Aedes aegypti is an invasive mosquito now found in tropical, sub-tropical and temperate regions across the globe. Aedes aegypti spreads dengue, Zika, chikungunya and yellow fever. According to the Centers for Disease Control and Prevention, approximately 100 million people each year suffer from dengue – a debilitating and sometimes fatal disease also known as ‘break-bone fever’. Other estimates put the number of infections as high as 400 million people per year and the number of infections is growing rapidly.
The 2nd Generation Friendly™ Aedes aegypti carries a self-limiting gene that prevents female offspring from surviving, allowing for male-only production. After releases of Friendly™ males into the field, which find and mate with wild female mosquitoes, reduction of the target population is achieved as the female offspring of these encounters cannot survive. Male progeny survive, carrying a copy of the self-limiting gene; in turn, these males are able to pass on the self-limiting gene to half of their offspring, of which female carriers of the gene cannot survive. The self-limiting gene can thereby persist but declines over time, offering potentially multiple but still self-limiting generations of suppression for every Oxitec Friendly™ Aedes aegypti male released.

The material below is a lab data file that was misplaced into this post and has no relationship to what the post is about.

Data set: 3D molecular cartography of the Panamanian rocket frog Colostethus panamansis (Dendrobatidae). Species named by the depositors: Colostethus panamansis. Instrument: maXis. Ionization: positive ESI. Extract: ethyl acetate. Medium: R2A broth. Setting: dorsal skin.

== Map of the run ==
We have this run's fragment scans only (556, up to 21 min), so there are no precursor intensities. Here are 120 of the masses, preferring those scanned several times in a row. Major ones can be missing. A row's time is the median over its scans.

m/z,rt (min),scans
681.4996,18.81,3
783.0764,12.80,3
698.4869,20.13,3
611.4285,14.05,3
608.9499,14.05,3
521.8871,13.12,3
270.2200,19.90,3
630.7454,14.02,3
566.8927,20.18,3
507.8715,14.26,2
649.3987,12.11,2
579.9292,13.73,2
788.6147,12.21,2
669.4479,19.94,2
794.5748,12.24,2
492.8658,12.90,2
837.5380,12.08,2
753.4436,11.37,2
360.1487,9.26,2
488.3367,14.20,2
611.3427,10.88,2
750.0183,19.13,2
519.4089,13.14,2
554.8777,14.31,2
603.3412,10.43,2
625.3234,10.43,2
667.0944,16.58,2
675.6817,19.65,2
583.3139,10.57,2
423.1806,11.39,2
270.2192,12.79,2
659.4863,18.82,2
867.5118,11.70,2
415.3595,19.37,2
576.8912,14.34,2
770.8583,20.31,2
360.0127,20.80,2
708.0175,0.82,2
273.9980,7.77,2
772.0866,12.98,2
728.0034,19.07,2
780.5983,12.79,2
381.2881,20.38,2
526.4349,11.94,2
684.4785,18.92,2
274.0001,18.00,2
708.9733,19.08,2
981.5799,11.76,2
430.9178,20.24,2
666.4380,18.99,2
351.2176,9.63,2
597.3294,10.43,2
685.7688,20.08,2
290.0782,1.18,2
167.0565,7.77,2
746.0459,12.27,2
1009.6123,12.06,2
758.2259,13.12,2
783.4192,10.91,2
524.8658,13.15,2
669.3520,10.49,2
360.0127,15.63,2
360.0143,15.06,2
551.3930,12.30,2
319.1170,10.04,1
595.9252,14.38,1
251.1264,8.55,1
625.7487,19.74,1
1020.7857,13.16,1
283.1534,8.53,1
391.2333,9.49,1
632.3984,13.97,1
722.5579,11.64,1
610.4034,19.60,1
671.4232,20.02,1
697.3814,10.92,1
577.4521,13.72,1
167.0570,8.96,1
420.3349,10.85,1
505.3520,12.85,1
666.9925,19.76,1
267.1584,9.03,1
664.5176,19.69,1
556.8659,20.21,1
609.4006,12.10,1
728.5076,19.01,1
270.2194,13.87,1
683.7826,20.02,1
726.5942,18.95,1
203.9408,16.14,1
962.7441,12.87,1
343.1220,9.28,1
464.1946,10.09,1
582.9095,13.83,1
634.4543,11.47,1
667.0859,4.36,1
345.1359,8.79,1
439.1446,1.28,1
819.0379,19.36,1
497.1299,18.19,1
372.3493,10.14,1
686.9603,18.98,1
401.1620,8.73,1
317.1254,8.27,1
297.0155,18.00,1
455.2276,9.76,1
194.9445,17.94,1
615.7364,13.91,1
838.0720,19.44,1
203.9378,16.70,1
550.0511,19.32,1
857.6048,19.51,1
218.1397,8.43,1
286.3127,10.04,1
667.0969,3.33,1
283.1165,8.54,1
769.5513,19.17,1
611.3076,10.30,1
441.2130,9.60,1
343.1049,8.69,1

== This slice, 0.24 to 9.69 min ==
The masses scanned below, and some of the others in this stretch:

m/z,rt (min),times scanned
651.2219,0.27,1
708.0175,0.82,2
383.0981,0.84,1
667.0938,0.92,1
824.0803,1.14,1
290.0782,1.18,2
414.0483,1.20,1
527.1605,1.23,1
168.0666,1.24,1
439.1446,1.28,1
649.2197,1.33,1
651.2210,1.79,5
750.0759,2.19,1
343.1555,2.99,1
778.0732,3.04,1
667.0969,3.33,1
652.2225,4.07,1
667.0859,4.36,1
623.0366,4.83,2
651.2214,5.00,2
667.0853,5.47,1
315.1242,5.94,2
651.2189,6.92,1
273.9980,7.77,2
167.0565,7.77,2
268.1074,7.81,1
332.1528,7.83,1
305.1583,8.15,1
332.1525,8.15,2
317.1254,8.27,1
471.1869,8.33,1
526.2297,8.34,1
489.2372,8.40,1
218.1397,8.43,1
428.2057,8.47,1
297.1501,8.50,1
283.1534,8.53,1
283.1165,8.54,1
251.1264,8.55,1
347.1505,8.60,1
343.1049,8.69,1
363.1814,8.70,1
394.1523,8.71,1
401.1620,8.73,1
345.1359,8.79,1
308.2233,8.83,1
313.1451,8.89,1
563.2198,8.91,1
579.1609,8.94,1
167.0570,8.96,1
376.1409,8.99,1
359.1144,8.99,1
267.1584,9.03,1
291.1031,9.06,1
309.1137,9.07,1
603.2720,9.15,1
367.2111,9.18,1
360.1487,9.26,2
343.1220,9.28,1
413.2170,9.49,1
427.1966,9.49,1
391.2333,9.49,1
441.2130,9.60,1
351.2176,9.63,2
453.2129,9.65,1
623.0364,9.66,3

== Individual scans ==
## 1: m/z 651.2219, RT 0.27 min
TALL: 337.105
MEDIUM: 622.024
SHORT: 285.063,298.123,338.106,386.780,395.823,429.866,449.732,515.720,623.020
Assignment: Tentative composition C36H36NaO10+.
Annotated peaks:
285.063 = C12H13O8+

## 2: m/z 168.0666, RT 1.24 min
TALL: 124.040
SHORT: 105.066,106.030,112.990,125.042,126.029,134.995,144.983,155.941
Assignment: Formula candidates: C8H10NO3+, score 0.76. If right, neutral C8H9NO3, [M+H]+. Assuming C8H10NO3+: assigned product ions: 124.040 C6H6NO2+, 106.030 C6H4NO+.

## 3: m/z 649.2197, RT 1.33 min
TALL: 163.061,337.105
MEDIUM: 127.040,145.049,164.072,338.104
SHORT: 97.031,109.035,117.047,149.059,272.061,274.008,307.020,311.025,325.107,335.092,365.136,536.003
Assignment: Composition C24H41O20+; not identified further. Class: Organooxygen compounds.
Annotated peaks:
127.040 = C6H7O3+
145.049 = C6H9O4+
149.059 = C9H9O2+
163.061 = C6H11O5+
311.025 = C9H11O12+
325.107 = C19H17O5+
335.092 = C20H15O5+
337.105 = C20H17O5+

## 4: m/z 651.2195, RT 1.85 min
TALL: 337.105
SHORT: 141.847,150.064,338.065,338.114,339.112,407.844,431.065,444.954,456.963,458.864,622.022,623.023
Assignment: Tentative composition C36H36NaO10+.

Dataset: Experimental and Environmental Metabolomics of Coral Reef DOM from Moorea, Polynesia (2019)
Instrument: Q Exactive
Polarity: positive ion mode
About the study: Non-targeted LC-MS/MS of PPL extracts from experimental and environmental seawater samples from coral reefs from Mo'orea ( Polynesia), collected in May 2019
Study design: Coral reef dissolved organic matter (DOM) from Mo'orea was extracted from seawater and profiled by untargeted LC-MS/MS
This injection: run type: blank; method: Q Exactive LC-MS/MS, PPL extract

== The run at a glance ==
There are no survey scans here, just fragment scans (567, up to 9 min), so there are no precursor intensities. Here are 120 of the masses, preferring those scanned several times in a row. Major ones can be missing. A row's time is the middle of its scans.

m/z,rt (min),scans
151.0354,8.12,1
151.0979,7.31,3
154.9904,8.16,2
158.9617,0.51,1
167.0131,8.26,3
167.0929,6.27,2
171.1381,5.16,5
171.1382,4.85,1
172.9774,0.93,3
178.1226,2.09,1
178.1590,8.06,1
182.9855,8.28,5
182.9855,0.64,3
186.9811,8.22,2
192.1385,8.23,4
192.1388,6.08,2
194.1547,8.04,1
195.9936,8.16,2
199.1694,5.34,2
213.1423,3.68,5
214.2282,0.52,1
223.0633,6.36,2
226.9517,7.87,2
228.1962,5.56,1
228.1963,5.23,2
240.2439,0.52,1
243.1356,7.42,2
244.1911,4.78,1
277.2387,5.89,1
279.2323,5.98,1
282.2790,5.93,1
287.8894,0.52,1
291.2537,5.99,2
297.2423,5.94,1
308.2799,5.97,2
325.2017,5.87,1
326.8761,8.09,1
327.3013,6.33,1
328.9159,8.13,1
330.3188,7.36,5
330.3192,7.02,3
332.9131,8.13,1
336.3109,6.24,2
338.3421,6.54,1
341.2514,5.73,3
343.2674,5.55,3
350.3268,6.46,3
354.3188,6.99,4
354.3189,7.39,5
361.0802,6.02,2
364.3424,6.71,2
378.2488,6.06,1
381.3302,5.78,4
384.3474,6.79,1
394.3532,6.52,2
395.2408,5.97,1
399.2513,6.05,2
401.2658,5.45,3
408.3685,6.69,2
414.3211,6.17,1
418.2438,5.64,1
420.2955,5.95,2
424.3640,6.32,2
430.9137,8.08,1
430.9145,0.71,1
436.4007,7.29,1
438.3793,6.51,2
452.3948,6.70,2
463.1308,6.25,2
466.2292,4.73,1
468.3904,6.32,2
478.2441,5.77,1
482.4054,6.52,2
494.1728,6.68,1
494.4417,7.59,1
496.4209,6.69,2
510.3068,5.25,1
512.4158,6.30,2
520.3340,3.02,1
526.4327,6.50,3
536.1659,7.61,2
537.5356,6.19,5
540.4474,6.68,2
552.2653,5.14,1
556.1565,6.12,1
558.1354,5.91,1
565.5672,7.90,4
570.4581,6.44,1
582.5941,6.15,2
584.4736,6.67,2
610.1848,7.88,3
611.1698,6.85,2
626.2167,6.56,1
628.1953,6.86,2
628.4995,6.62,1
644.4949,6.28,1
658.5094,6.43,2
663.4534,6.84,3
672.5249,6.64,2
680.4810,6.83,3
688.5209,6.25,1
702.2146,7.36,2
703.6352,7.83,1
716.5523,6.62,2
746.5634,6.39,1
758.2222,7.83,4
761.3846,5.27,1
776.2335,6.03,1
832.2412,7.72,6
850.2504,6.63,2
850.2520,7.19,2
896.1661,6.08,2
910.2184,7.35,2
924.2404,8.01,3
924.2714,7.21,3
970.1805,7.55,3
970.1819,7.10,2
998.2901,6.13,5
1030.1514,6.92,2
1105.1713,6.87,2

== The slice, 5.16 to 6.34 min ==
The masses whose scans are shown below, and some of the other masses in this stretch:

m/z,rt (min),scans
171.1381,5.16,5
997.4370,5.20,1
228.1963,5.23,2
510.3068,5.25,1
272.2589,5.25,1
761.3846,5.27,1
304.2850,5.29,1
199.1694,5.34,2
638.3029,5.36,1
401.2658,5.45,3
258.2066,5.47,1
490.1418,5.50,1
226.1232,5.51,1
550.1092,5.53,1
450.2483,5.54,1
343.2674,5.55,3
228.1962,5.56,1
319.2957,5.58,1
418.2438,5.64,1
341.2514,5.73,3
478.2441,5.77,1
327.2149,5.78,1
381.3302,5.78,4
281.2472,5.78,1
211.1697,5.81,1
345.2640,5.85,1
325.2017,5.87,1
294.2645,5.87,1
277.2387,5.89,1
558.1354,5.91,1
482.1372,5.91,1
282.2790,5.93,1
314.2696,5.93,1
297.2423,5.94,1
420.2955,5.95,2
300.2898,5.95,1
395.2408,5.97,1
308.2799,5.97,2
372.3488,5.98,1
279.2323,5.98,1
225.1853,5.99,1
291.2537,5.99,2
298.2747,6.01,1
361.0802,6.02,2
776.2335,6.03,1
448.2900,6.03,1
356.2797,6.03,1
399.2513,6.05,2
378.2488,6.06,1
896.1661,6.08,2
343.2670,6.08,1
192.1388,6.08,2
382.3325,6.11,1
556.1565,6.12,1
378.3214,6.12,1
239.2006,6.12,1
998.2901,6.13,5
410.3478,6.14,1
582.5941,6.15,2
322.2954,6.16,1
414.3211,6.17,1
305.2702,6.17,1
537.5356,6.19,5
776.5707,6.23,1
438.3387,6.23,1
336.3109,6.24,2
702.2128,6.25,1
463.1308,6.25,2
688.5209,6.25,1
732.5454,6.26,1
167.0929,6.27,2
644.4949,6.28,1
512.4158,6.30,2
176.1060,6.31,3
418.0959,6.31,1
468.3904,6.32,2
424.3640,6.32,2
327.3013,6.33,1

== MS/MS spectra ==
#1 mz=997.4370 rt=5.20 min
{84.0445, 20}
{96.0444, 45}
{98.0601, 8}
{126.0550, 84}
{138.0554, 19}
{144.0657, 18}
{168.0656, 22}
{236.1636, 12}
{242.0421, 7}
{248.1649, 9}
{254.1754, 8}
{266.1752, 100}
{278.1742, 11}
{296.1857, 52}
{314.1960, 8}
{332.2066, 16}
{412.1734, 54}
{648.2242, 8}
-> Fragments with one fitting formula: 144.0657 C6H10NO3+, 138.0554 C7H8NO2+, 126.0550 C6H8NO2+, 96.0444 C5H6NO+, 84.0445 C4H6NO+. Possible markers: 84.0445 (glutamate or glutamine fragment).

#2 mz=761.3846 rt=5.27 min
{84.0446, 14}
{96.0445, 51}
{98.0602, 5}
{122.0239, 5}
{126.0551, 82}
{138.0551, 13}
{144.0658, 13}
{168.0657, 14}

A recent pilot project in the city of Indaiatuba, Brazil, demonstrated the new strain’s effectiveness in suppressing populations of the Aedes aegypti mosquito.
Read more about how our solution works here.
Where is Aedes aegypti native?
Aedes aegypti is invasive in most of its current range, after spreading from its native Africa.
How has it spread across the world?
The eggs of Aedes aegypti are able to remain dormant in dry conditions for several months, then hatching when it rains. As international movement of people and goods has risen, Aedes aegypti has been inadvertently taken with them as dormant eggs, helping the mosquito to colonise new regions.
What makes Aedes aegypti such a dangerous disease vector?
The female Aedes aegypti mosquito is able to transmit several viral diseases - including dengue, Zika, chikungunya and yellow fever - when it blood-feeds. Aedes aegypti has a strong preference for biting people and adapts well to living in urban areas. It is also a day-biting mosquito, which reduces the effectiveness of bed-nets in protecting people against biting female Aedes aegypti.